UPDATE: Death crash tram was travelling at 'significantly higher speed' than allowed
PUBLISHED: 16:59 09 November 2016
There are fears the death toll could continue to rise
Five people have died after a crowded rush-hour tram derailed and Mayor of London Sadiq Khan has warned that the toll is likely to rise even further.
Sources at the scene said eight people were feared dead after the tram tipped on its side next to an underpass near the Sandilands stop in Croydon.
London’s only tram network operates from Wimbledon to Beckenham Junction, Elmers End and New Addington, via Croydon.
It calls also calls at Birkbeck Avenue Road and Beckenham Road.
More than 50 people were injured, some seriously after the tram derailed at around 6am.
Accident investigators have reported the tram was travelling at a “significantly higher speed than is permitted”
The Rail Accident Investigation Branch said the tram derailed as it was negotiating a “sharp, left-hand curve” with a speed limit of 12 mph.
A spokesman said: “Initial indications suggest that the tram was travelling at a significantly higher speed than is permitted.”
During a visit to the scene on Wednesday Mr Khan said: “I’m afraid as a consequence of a very serious tram derailing this morning there have been a number of fatalities. I can confirm that five people have died and we think that number may well increase.”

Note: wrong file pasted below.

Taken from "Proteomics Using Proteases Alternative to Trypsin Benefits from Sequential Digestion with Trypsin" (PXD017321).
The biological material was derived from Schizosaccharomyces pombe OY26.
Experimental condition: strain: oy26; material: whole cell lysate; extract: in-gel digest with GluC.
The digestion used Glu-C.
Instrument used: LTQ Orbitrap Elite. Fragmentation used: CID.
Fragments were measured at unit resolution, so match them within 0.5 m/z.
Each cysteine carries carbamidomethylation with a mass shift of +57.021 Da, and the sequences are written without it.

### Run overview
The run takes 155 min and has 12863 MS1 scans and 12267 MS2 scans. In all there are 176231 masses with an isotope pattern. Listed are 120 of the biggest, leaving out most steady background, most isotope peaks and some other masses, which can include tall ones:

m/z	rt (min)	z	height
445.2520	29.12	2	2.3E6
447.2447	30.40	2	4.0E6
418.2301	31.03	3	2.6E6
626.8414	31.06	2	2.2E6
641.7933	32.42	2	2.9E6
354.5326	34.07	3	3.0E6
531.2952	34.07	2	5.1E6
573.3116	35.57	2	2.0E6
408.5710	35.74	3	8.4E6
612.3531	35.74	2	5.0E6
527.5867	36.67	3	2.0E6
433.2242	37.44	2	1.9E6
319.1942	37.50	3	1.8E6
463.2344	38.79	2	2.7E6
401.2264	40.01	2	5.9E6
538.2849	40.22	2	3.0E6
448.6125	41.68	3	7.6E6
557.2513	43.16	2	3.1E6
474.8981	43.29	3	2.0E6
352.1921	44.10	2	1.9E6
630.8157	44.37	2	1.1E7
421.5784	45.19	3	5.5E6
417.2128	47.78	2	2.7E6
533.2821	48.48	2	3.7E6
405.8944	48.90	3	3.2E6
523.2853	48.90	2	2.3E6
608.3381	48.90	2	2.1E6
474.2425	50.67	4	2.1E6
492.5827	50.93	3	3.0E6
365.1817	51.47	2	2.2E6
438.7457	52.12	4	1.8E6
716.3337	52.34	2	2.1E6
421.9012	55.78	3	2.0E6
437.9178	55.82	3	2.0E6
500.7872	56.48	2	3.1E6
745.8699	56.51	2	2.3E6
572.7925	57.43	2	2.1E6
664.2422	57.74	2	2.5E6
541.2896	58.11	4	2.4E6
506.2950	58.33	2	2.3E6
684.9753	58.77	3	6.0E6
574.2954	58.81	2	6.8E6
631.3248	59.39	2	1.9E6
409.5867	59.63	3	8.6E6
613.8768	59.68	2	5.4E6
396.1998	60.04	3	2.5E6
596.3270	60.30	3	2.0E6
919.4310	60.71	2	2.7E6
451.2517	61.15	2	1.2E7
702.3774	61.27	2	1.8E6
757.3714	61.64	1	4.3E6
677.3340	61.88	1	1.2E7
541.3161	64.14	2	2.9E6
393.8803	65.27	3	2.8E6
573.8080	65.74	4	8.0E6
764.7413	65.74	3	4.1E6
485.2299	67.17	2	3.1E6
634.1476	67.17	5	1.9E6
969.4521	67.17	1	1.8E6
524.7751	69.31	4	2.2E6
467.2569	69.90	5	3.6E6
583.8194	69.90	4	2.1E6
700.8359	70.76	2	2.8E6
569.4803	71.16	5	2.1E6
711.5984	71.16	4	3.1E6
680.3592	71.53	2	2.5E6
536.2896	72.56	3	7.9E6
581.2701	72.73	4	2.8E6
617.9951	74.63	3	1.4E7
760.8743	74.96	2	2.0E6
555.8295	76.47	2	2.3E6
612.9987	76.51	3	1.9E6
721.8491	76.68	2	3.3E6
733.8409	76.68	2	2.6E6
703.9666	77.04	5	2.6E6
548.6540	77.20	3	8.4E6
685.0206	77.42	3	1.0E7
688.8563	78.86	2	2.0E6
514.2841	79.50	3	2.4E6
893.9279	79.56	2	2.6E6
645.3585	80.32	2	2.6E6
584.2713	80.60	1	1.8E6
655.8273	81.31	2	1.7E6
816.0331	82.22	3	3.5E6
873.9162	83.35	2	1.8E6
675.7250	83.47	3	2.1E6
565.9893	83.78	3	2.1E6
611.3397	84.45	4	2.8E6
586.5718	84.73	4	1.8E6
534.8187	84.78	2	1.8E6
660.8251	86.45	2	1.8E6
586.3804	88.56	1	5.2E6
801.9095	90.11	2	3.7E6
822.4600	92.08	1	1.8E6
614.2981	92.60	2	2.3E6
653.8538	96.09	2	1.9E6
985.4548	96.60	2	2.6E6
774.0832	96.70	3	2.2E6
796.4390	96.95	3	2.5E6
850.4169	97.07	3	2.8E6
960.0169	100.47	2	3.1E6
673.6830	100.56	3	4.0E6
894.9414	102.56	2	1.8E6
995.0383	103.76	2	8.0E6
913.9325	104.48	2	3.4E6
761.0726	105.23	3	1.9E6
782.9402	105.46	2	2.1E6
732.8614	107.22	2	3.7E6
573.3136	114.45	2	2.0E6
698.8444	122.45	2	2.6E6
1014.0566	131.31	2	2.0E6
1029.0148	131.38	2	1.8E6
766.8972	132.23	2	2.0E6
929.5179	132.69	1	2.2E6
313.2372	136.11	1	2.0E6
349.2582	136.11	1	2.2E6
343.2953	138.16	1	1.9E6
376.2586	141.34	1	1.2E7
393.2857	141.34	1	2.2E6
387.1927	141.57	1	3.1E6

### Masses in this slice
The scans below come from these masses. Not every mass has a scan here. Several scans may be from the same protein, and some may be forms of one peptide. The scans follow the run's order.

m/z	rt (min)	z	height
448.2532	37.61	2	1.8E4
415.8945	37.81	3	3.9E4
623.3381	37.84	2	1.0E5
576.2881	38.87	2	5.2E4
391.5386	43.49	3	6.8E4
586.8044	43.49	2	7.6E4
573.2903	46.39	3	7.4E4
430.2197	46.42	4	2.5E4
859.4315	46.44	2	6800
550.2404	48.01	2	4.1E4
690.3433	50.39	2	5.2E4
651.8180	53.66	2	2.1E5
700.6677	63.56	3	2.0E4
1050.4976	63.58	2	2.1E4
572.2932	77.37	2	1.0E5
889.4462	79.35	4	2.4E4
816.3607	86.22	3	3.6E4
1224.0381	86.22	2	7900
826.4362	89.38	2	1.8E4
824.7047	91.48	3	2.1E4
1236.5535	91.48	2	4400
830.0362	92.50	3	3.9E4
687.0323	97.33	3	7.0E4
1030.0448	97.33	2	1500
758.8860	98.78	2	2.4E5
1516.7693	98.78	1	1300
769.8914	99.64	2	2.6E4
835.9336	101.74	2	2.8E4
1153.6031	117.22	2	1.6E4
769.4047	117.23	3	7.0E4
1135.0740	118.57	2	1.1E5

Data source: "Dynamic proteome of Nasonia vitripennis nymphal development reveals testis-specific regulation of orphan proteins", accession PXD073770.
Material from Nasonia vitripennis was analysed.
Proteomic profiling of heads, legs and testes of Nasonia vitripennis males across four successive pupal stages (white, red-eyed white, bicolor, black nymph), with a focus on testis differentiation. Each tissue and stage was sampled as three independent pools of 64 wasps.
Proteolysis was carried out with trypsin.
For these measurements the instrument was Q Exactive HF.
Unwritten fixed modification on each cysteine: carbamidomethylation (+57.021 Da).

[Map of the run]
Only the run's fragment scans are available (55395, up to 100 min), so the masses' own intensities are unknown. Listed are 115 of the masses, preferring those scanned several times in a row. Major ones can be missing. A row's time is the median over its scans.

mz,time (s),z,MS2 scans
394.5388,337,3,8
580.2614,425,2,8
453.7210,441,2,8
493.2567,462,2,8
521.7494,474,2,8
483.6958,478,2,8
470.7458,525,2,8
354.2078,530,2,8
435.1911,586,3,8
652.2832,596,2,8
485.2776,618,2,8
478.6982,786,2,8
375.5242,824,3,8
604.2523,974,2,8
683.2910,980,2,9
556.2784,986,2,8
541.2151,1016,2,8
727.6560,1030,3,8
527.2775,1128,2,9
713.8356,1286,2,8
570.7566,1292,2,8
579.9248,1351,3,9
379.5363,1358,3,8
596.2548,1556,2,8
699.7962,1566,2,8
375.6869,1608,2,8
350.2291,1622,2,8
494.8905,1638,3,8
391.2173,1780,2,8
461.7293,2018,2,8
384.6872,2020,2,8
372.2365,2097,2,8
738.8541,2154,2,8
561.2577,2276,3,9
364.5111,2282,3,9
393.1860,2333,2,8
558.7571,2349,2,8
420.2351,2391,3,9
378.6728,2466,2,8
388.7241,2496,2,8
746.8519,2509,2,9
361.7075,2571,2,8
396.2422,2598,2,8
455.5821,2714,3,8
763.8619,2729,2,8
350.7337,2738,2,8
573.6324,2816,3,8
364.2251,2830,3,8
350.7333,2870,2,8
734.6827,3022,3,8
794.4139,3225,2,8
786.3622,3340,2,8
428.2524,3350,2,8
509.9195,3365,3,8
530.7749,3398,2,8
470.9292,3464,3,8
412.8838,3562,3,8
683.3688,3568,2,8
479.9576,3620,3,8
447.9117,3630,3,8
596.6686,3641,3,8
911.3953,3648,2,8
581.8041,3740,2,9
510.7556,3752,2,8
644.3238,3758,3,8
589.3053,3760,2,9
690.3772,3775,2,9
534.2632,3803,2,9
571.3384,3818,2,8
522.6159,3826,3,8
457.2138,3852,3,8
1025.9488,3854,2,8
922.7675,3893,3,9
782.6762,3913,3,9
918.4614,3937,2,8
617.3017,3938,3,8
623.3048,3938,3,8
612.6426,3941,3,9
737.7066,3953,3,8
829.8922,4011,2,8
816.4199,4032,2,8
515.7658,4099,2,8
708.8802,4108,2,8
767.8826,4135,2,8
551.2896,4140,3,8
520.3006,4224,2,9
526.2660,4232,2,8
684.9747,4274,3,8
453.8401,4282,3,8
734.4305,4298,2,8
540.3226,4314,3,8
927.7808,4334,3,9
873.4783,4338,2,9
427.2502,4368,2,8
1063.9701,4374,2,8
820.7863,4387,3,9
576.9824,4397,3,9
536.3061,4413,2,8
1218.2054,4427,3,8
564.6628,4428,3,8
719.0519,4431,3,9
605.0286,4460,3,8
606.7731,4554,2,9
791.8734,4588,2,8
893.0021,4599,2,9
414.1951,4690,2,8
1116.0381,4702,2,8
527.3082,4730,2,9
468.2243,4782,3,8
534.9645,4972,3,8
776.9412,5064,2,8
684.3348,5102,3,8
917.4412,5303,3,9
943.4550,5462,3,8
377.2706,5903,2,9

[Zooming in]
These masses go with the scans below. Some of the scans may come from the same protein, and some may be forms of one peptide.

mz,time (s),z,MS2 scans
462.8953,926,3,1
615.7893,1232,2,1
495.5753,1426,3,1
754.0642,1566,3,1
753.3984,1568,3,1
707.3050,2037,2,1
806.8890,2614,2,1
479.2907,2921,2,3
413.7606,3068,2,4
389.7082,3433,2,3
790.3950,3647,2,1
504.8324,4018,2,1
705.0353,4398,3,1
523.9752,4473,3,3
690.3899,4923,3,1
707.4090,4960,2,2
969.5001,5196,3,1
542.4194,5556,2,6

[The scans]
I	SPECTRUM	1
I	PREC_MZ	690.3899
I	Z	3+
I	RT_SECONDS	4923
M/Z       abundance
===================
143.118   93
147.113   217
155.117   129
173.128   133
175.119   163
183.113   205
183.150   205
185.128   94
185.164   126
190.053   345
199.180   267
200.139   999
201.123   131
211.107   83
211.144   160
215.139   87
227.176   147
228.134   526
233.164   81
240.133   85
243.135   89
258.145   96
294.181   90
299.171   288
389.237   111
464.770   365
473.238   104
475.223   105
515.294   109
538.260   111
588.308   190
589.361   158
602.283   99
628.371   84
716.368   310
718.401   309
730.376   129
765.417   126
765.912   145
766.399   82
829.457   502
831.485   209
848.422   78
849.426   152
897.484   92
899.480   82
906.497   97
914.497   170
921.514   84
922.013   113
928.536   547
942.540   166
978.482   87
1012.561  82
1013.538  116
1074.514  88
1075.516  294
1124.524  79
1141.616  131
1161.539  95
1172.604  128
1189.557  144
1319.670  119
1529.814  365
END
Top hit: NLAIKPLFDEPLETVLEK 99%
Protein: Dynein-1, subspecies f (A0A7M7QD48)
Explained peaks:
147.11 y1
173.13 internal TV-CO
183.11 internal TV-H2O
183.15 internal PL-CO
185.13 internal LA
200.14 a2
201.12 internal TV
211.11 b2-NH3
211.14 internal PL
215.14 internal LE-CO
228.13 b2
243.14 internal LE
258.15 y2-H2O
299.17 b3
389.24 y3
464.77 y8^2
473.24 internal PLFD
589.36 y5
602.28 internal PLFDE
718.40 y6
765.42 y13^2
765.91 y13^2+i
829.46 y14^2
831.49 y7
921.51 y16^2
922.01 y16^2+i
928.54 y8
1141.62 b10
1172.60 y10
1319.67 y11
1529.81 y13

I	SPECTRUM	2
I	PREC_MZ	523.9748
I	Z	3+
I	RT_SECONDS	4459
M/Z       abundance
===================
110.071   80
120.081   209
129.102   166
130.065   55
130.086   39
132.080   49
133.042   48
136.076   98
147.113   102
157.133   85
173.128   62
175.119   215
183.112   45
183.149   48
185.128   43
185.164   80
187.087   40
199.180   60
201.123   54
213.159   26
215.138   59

“A number of those who are at hospital are in a serious condition.”
British Transport Police said the tram’s driver had been arrested.
A spokeswoman for London Ambulance Service confirmed eight people have serious or life-threatening injuries.
Residents in the area described hearing a loud bang and seeing the injured being carried away on stretchers in the wake of the incident, which happened shortly after 6.10am on Wednesday.
London Fire Brigade earlier sent eight appliances and more than 70 firefighters to the scene in Addiscombe Road to rescue people trapped in the two-carriage vehicle.
Mr Khan added: “We are now in the recovery stage of the operation. I pay tribute to the emergency services, particularly the fire brigade, British Transport Police and London Ambulance Service for their hard work throughout the day.”
Dr Phil Moss, the clinical director of the emergency department at St George’s Hospital in Tooting, south east London, said three people are having surgery at the hospital.
He would not give any detail about the ages or injuries of any of the 20 patients who they treated from the tram incident.
Dr Moss said: “This was a very serious incident and the injuries sustained were very serious. We know there have been some fatalities at the scene today.
“The patients who have gone to the operating theatre will certainly be kept overnight if not for several days or even weeks.”
Emergency medical teams at the hospital dealt with four “majorly injured” patients and 16 walking wounded, he said.